“That's right,” Joe said, untying the rope lashing it in place. “Pete explained your snack predicament this morning, along with something about the limitations of his superpowers and how he wanted a Pete sex-droid, so I picked up a small fridge and brought it over. The sex-droid is going to take longer, and I don't think will count as a business expense.”
The fridge looked brand new, with warranty stickers and receipts on the side, when Pete and Joe lifted it up the steps, so Patrick figured he shouldn't ask any more questions, not until Andy was there.
Shoved into the corner of the store room, beside the sink, and plugged in, the fridge hummed into life. “Awesome,” Pete said, hugging Joe.
Patrick hugged Joe from the other side, just for completion. “And we're sorry about waking you up.”
Pete let go of Joe and jumped onto the fridge, sitting on it. “Excellent! It's exactly the right height for having sex on, too!”
“No!” Patrick shouted, and Joe grabbed Pete and lifted him off the fridge.
“Nonono,” Joe said, shaking Pete. “Bad Pete. Same rules as the apartment—nothing involving bodily fluids can happen anywhere near food storage or preparation. Got it?”
“You’re no fun anymore,” Pete said, his voice stuttering as Joe shook him.
“Put Pete down,” Patrick said tiredly. “Before he’s sick again.”
Joe dropped Pete.
“Where’d you get the fridge?” Patrick asked, opening the door and admiring the shelves. “It’s got that great new fridge smell, the one where nothing has rotted in it yet.”
“I bought it,” Joe said indignantly. “Andy said I had to buy everything that went into the store legitimately, and keep the receipts. He said to pretend that my nightmare about being audited was coming true.”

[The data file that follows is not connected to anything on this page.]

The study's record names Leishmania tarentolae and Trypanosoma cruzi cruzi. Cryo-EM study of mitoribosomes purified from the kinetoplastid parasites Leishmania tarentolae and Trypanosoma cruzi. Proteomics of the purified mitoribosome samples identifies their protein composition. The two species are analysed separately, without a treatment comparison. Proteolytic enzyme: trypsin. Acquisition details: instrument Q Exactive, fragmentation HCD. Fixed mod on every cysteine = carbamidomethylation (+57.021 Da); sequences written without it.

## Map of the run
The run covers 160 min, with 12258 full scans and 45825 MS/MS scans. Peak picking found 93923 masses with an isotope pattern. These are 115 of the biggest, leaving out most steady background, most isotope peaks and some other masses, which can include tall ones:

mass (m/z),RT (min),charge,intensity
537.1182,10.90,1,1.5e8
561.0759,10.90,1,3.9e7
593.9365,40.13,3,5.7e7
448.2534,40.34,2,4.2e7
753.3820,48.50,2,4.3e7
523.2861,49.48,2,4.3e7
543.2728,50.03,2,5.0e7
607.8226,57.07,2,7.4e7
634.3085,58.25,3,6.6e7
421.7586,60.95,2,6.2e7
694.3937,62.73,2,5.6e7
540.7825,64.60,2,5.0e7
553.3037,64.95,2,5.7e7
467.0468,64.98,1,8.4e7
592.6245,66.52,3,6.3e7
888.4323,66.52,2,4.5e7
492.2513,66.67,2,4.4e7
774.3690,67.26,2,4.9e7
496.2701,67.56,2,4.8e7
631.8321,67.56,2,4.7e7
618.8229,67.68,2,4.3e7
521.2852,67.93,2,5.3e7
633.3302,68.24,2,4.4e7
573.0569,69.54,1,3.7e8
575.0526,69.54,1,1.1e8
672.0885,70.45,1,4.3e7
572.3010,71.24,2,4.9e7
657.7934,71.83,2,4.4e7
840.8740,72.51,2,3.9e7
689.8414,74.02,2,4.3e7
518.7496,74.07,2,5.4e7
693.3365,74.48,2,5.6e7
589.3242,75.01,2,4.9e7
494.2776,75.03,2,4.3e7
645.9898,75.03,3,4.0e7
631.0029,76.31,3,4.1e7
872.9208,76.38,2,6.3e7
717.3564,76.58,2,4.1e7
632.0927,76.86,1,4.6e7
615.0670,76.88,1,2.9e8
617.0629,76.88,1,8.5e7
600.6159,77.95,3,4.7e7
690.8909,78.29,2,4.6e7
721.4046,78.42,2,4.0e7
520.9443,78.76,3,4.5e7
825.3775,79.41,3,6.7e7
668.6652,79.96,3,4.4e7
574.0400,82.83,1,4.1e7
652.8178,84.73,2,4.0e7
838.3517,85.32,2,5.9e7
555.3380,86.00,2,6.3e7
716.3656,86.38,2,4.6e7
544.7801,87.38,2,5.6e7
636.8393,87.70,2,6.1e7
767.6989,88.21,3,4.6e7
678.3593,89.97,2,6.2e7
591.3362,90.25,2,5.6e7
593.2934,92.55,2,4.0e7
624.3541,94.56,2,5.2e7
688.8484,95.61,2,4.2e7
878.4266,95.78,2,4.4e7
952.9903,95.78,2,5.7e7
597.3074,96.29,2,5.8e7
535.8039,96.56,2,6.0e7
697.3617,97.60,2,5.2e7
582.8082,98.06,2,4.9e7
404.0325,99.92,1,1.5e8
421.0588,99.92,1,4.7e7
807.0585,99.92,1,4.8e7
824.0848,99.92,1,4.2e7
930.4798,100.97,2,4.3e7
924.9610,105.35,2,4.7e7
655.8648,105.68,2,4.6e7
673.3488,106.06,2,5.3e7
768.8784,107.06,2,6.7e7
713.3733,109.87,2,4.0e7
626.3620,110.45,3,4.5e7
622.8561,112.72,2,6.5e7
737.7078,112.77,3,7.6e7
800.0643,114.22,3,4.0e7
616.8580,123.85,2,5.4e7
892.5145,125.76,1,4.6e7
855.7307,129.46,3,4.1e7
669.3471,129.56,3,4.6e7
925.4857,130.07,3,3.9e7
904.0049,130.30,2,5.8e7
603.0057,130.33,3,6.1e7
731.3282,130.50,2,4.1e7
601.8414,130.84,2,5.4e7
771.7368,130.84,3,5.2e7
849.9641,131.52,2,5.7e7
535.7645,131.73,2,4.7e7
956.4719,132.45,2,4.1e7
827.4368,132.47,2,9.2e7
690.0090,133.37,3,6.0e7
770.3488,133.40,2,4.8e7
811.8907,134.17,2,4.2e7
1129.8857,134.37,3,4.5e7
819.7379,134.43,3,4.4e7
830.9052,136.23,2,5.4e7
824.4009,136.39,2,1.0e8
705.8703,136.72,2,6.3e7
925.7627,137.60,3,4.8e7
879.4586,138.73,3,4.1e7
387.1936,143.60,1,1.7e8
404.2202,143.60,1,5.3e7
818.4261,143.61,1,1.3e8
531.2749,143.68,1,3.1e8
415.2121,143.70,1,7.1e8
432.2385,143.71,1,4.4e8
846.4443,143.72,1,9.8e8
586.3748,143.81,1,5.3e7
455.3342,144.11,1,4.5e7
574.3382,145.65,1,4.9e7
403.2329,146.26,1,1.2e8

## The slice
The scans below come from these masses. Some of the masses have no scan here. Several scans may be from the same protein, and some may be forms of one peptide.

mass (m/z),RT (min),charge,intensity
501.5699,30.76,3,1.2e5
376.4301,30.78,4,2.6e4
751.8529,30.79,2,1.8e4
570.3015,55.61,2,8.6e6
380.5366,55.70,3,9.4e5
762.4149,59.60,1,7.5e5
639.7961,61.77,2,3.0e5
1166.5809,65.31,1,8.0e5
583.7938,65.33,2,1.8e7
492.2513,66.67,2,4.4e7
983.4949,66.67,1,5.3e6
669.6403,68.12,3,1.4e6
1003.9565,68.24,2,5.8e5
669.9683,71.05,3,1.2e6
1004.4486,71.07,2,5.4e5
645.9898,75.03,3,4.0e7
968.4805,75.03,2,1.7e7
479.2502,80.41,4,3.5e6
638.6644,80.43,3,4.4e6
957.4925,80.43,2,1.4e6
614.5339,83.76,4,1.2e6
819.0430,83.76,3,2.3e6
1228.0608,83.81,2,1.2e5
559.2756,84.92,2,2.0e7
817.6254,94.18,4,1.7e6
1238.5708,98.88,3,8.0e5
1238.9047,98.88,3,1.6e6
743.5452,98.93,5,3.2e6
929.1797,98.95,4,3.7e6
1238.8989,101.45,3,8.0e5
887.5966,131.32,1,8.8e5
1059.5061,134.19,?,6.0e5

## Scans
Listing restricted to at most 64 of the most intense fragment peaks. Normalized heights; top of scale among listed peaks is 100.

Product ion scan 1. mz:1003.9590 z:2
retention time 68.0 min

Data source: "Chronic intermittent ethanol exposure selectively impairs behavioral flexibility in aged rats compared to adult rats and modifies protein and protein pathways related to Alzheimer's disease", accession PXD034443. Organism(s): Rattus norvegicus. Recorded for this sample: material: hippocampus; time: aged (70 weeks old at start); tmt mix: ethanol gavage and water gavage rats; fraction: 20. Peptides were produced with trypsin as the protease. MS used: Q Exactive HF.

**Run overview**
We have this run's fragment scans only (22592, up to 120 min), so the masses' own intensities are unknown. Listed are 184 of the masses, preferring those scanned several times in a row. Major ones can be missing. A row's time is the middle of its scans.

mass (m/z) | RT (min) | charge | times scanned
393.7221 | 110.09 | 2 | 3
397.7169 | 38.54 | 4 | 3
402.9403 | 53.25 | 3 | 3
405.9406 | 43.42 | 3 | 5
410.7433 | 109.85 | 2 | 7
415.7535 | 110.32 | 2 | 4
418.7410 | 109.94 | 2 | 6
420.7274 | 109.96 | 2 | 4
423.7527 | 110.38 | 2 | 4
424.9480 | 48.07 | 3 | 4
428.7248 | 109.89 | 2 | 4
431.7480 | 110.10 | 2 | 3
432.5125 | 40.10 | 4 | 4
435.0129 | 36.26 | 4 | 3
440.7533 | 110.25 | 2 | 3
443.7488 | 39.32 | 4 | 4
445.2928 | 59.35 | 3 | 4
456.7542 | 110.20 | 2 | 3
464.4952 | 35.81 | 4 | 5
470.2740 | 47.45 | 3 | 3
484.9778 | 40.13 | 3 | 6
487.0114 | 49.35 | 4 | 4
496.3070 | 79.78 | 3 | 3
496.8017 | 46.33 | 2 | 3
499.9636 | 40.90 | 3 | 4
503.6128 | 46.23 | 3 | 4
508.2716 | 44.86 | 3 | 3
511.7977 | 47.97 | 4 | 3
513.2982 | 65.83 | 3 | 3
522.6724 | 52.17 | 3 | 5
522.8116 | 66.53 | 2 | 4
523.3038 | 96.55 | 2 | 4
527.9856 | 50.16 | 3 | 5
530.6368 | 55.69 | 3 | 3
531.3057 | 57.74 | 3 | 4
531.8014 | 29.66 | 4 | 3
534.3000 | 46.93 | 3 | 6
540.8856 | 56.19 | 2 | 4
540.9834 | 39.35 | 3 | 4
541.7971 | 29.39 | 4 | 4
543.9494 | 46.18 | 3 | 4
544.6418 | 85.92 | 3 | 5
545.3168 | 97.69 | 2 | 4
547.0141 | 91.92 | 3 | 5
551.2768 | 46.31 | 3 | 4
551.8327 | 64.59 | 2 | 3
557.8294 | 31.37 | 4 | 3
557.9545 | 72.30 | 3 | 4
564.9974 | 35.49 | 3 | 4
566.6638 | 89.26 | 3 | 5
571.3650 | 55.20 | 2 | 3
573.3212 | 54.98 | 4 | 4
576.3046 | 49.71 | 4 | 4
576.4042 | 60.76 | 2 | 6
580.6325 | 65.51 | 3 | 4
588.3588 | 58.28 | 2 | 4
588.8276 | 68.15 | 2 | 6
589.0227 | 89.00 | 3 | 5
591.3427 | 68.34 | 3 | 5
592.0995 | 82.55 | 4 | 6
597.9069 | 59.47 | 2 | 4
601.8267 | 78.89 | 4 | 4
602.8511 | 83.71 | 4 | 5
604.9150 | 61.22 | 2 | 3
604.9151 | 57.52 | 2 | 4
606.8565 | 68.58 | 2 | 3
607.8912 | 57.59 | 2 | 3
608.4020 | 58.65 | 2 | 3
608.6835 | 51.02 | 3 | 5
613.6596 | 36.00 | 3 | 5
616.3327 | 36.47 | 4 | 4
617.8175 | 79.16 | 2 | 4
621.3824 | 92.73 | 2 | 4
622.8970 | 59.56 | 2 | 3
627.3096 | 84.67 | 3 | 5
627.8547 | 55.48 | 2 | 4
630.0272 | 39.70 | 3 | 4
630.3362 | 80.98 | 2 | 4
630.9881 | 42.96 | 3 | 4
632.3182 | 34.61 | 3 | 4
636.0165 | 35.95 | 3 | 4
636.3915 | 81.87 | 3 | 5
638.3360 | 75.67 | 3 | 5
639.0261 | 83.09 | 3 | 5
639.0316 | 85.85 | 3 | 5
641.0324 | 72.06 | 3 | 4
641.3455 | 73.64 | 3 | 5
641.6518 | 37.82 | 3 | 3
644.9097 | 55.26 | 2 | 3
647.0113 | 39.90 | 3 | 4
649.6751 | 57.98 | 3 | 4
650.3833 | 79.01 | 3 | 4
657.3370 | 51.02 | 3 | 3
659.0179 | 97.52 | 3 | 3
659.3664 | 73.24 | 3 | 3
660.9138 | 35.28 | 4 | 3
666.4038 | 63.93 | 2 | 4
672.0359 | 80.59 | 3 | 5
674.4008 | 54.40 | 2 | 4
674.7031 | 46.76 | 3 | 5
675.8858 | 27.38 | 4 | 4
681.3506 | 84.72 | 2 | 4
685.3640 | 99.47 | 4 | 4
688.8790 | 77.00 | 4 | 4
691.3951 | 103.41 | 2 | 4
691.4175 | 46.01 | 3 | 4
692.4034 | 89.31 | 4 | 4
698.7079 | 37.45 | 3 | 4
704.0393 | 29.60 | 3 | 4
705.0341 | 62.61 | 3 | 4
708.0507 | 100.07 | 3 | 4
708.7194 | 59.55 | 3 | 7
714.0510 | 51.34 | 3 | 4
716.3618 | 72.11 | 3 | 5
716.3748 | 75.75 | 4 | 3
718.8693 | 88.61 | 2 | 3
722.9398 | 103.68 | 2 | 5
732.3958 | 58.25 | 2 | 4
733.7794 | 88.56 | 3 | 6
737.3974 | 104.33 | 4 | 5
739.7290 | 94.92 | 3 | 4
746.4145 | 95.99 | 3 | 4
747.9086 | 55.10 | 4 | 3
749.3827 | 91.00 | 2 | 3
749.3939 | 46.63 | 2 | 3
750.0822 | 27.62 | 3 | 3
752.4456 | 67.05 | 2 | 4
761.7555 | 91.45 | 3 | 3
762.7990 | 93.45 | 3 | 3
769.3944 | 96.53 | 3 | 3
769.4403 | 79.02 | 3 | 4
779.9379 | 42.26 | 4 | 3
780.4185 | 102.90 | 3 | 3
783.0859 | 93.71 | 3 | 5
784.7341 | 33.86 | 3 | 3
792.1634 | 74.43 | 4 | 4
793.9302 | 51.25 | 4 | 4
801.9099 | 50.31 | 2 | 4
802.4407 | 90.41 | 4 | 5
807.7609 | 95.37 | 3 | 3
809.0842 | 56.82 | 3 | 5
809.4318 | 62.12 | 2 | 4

Pete, up off the floor and draped over Patrick’s shoulder to admire the fridge too, said, “Dude, you have nightmares about being audited? That’s harsh. I have nightmares about STDs and ex-girlfriends and paternity suits and mother-in-laws and everyone being in the same room at the same time.”
“What about you?” Joe asked, ask Patrick closed the fridge door, almost trapping Pete’s fingers and boa.
“What do I have nightmares about? GeXrge MXrtin dying and not finishing the SXng of Xce and FXre series,” Parick said.
Joe and Pete stared at Patrick. “No, for real,” Joe said.
“Um, George Lucas releasing another Director’s Cut of the original Star Wars,” Patrick said. “Joss Whedon giving up and getting a real job.”
“You have nightmares about these things?” Pete asked. “Don’t you have nightmares about things other people do, like being chased naked by jello monsters through your old high school?”
“That’s not normal,” Joe said. “Not even by my standards.”
Patrick crossed his arms across his chest and glared at Pete and Joe. “I’m not discussing the contents of my subconscious any further, okay. Remember what happened when I told Pete about my Oscar the Grouch dream?”
Pete had the decency to blush, and even Joe wouldn’t meet Patrick’s gaze.
“So,” Pete said. “Who wants me to go and do a food run, get stuff for the fridge?”
“Take my truck,” Joe said, holding out his keys. “That way you can buy things that might be squishy.”